Going home

Waiting for results

Admitted to hospital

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This infographic was brought to you by ECHO, ARCHE & TREKK​

Updated in 2023 to remove Covid-19 requirements.

© ECHO Research and ARCHE, 2020. This resource may not be modified, reproduced or distributed without prior written consent of ECHO Research and ARCHE. Contact shannon.scott@ualberta.ca

This research was funded by the generous support of the Stollery Children’s Hospital Foundation through the Women and Children’s Health Research Institute.

Physical treatments can include physiotherapy, prescribed exercise plans, strengthening exercises, massage, and more.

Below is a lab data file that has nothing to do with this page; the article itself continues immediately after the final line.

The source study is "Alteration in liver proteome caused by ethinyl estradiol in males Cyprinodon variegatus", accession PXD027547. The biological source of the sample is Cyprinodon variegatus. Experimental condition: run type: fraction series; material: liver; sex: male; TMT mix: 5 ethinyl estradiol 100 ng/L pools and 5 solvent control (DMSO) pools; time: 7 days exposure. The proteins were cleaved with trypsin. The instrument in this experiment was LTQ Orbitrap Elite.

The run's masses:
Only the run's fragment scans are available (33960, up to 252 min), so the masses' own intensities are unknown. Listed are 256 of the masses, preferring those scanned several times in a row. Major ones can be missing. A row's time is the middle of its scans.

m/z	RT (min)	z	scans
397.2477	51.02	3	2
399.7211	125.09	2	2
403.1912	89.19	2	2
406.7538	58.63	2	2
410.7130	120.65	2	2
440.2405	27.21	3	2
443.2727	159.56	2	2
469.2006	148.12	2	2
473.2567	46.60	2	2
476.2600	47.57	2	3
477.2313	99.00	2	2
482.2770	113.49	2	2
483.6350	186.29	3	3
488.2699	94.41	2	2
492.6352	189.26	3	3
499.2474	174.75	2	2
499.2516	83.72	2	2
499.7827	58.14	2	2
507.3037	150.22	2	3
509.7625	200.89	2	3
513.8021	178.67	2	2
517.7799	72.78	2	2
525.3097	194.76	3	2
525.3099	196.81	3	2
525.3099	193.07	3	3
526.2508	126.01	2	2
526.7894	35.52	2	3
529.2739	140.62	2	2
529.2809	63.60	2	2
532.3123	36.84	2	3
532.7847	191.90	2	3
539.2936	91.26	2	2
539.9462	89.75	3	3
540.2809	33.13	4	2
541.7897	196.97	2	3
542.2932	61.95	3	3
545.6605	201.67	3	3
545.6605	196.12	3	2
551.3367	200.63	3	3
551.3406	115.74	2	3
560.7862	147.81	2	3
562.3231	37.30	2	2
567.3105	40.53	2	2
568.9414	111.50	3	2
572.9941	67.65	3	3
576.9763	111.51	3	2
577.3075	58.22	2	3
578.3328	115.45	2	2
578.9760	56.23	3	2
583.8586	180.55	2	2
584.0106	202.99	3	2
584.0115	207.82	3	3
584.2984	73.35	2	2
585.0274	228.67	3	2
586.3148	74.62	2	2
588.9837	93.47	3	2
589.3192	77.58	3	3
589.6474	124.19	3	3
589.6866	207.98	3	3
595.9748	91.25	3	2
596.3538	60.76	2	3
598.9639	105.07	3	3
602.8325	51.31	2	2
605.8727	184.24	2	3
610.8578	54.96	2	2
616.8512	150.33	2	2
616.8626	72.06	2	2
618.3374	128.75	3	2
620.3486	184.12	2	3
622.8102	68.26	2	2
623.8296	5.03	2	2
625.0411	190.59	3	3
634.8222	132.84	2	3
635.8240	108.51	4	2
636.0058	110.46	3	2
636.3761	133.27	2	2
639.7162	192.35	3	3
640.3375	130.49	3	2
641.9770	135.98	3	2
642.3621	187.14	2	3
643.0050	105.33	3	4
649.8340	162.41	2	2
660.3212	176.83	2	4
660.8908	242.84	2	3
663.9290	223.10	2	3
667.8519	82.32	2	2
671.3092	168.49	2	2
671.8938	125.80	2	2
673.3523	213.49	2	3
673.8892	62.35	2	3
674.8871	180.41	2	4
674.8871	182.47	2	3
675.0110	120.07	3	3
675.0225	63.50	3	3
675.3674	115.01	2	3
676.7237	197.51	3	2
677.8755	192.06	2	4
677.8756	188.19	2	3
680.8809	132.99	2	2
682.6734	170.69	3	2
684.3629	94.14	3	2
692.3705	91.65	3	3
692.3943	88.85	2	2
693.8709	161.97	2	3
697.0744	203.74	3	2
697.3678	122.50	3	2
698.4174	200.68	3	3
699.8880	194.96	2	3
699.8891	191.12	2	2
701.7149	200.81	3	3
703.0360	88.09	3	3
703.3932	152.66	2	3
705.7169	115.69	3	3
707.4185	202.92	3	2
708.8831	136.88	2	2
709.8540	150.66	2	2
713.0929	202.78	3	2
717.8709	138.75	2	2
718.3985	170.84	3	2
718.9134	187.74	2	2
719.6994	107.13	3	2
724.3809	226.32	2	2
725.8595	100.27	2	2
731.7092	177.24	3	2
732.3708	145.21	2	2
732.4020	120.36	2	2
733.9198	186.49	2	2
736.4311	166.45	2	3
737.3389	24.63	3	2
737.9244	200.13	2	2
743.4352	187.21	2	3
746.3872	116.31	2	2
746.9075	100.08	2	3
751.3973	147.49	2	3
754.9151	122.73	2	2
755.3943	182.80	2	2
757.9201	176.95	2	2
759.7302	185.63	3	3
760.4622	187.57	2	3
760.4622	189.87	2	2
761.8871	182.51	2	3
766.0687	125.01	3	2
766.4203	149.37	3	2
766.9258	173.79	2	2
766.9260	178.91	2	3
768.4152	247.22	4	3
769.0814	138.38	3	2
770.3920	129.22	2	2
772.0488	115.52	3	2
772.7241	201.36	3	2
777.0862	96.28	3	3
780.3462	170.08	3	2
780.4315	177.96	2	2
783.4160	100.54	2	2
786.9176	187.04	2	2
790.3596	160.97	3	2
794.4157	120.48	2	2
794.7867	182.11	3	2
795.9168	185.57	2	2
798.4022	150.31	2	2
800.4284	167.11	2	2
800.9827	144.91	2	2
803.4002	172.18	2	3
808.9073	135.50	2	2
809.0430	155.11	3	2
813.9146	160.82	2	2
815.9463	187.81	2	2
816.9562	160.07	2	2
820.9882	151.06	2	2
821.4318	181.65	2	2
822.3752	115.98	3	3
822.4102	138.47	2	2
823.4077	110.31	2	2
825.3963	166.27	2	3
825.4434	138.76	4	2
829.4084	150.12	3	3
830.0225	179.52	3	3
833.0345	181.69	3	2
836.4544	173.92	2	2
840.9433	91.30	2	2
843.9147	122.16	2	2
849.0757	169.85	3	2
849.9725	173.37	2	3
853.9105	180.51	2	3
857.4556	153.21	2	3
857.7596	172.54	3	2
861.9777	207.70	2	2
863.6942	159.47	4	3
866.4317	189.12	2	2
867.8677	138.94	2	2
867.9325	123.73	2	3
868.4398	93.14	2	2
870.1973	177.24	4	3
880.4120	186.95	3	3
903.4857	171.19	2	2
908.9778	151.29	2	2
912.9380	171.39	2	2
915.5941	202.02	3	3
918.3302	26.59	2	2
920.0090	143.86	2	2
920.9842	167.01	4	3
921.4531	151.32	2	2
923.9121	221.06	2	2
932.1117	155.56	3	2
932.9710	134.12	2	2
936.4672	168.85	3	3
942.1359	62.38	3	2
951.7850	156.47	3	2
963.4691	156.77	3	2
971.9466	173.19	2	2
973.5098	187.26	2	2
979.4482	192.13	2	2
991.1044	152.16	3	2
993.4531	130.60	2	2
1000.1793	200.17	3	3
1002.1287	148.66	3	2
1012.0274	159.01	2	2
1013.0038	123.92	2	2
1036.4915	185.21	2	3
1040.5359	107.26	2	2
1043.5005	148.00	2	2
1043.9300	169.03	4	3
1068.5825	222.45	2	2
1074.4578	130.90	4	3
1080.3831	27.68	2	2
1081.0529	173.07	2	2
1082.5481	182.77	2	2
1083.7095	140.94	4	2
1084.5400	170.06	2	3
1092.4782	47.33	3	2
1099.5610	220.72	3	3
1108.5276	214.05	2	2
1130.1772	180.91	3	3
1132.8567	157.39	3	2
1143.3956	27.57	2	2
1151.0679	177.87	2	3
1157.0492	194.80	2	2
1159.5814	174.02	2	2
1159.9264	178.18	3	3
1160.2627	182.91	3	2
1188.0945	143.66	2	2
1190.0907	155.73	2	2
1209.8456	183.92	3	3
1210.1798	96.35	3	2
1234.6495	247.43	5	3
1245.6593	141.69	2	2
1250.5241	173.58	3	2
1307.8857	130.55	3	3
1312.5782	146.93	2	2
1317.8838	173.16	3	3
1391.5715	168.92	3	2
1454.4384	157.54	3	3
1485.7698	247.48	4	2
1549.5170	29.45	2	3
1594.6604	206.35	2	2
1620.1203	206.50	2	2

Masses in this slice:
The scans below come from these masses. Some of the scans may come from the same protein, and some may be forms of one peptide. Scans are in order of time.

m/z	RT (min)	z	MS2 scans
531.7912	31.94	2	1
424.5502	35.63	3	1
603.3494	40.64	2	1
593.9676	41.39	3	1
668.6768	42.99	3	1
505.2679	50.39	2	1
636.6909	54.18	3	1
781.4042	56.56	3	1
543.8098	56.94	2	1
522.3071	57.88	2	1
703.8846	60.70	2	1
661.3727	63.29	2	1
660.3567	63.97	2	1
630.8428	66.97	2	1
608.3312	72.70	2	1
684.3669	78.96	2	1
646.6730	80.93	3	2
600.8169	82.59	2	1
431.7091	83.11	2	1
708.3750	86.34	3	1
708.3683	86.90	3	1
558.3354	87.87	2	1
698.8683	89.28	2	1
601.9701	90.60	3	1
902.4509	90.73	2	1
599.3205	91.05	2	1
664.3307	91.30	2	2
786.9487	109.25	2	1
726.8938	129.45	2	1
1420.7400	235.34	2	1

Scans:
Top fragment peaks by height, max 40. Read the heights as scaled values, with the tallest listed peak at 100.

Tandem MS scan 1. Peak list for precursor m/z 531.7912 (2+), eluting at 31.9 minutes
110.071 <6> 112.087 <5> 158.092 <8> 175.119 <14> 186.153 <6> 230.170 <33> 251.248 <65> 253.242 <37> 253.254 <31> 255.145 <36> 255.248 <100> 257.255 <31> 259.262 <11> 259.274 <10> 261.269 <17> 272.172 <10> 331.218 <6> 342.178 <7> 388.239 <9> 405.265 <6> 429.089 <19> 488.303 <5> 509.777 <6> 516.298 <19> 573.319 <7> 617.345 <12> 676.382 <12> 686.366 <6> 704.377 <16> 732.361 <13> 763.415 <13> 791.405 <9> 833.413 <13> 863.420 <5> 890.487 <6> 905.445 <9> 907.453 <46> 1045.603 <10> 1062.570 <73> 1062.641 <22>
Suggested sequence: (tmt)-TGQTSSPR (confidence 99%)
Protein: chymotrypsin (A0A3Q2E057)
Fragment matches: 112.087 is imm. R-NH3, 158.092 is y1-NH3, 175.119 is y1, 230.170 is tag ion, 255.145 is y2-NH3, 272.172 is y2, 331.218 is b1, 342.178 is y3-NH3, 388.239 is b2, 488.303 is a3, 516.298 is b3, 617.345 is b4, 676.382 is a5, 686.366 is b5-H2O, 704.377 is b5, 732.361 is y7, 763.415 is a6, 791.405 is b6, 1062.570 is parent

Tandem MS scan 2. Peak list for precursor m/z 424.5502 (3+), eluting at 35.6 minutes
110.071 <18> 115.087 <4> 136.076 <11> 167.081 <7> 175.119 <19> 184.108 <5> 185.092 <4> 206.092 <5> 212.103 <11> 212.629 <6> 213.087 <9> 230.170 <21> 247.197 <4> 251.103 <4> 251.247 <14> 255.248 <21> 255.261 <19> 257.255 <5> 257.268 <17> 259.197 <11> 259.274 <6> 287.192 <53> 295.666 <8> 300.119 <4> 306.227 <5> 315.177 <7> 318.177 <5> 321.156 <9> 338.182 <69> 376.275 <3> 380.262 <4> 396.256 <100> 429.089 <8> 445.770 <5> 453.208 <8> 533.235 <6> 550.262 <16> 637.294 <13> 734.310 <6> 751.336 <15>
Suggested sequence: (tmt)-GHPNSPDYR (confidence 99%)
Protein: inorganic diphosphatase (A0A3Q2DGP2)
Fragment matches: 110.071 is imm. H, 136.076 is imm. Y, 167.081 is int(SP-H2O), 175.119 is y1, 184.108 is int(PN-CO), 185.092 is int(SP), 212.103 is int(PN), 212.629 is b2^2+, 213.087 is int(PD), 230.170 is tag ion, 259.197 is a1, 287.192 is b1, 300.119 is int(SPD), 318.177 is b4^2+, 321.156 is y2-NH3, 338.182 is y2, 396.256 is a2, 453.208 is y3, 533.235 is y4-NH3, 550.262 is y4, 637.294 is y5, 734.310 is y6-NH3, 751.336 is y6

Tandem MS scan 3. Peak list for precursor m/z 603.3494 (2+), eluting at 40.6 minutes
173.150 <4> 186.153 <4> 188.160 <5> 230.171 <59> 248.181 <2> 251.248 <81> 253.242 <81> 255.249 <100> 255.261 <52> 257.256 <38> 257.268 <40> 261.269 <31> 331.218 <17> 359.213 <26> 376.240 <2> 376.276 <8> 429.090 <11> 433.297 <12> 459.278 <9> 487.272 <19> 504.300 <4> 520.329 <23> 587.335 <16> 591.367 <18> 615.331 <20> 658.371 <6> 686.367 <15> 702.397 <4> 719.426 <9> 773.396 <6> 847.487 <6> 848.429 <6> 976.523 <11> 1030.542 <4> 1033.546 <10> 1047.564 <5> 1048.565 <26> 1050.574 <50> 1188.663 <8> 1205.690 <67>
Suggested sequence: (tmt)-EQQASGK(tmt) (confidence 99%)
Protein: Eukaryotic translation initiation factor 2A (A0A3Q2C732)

Psychological treatments can include counselling or talk therapy, supportive therapy, cognitive behaviour therapy, mediation, and more. They can be provided on a one-on-one basis or in a group setting. 


The information contained in the video/multimedia content (the “Multimedia”) is provided on an “as is” basis and is offered for general information and educational purposes only; it is not offered as and does not constitute professional advice. There is no guarantee about the accuracy, applicability, fitness or completeness of the information found in the Multimedia. This information is provided without warranty of any kind, and the University of Alberta, its agents, employees, and students disclaim responsibility to any party for any loss or damage of any kind that may arise directly or indirectly as a result of the use of or reliance on the information contained in the Multimedia.

These resources may not be modified, reproduced or distributed without prior written consent of ECHO Research. Contact shannon.scott@ualberta.ca.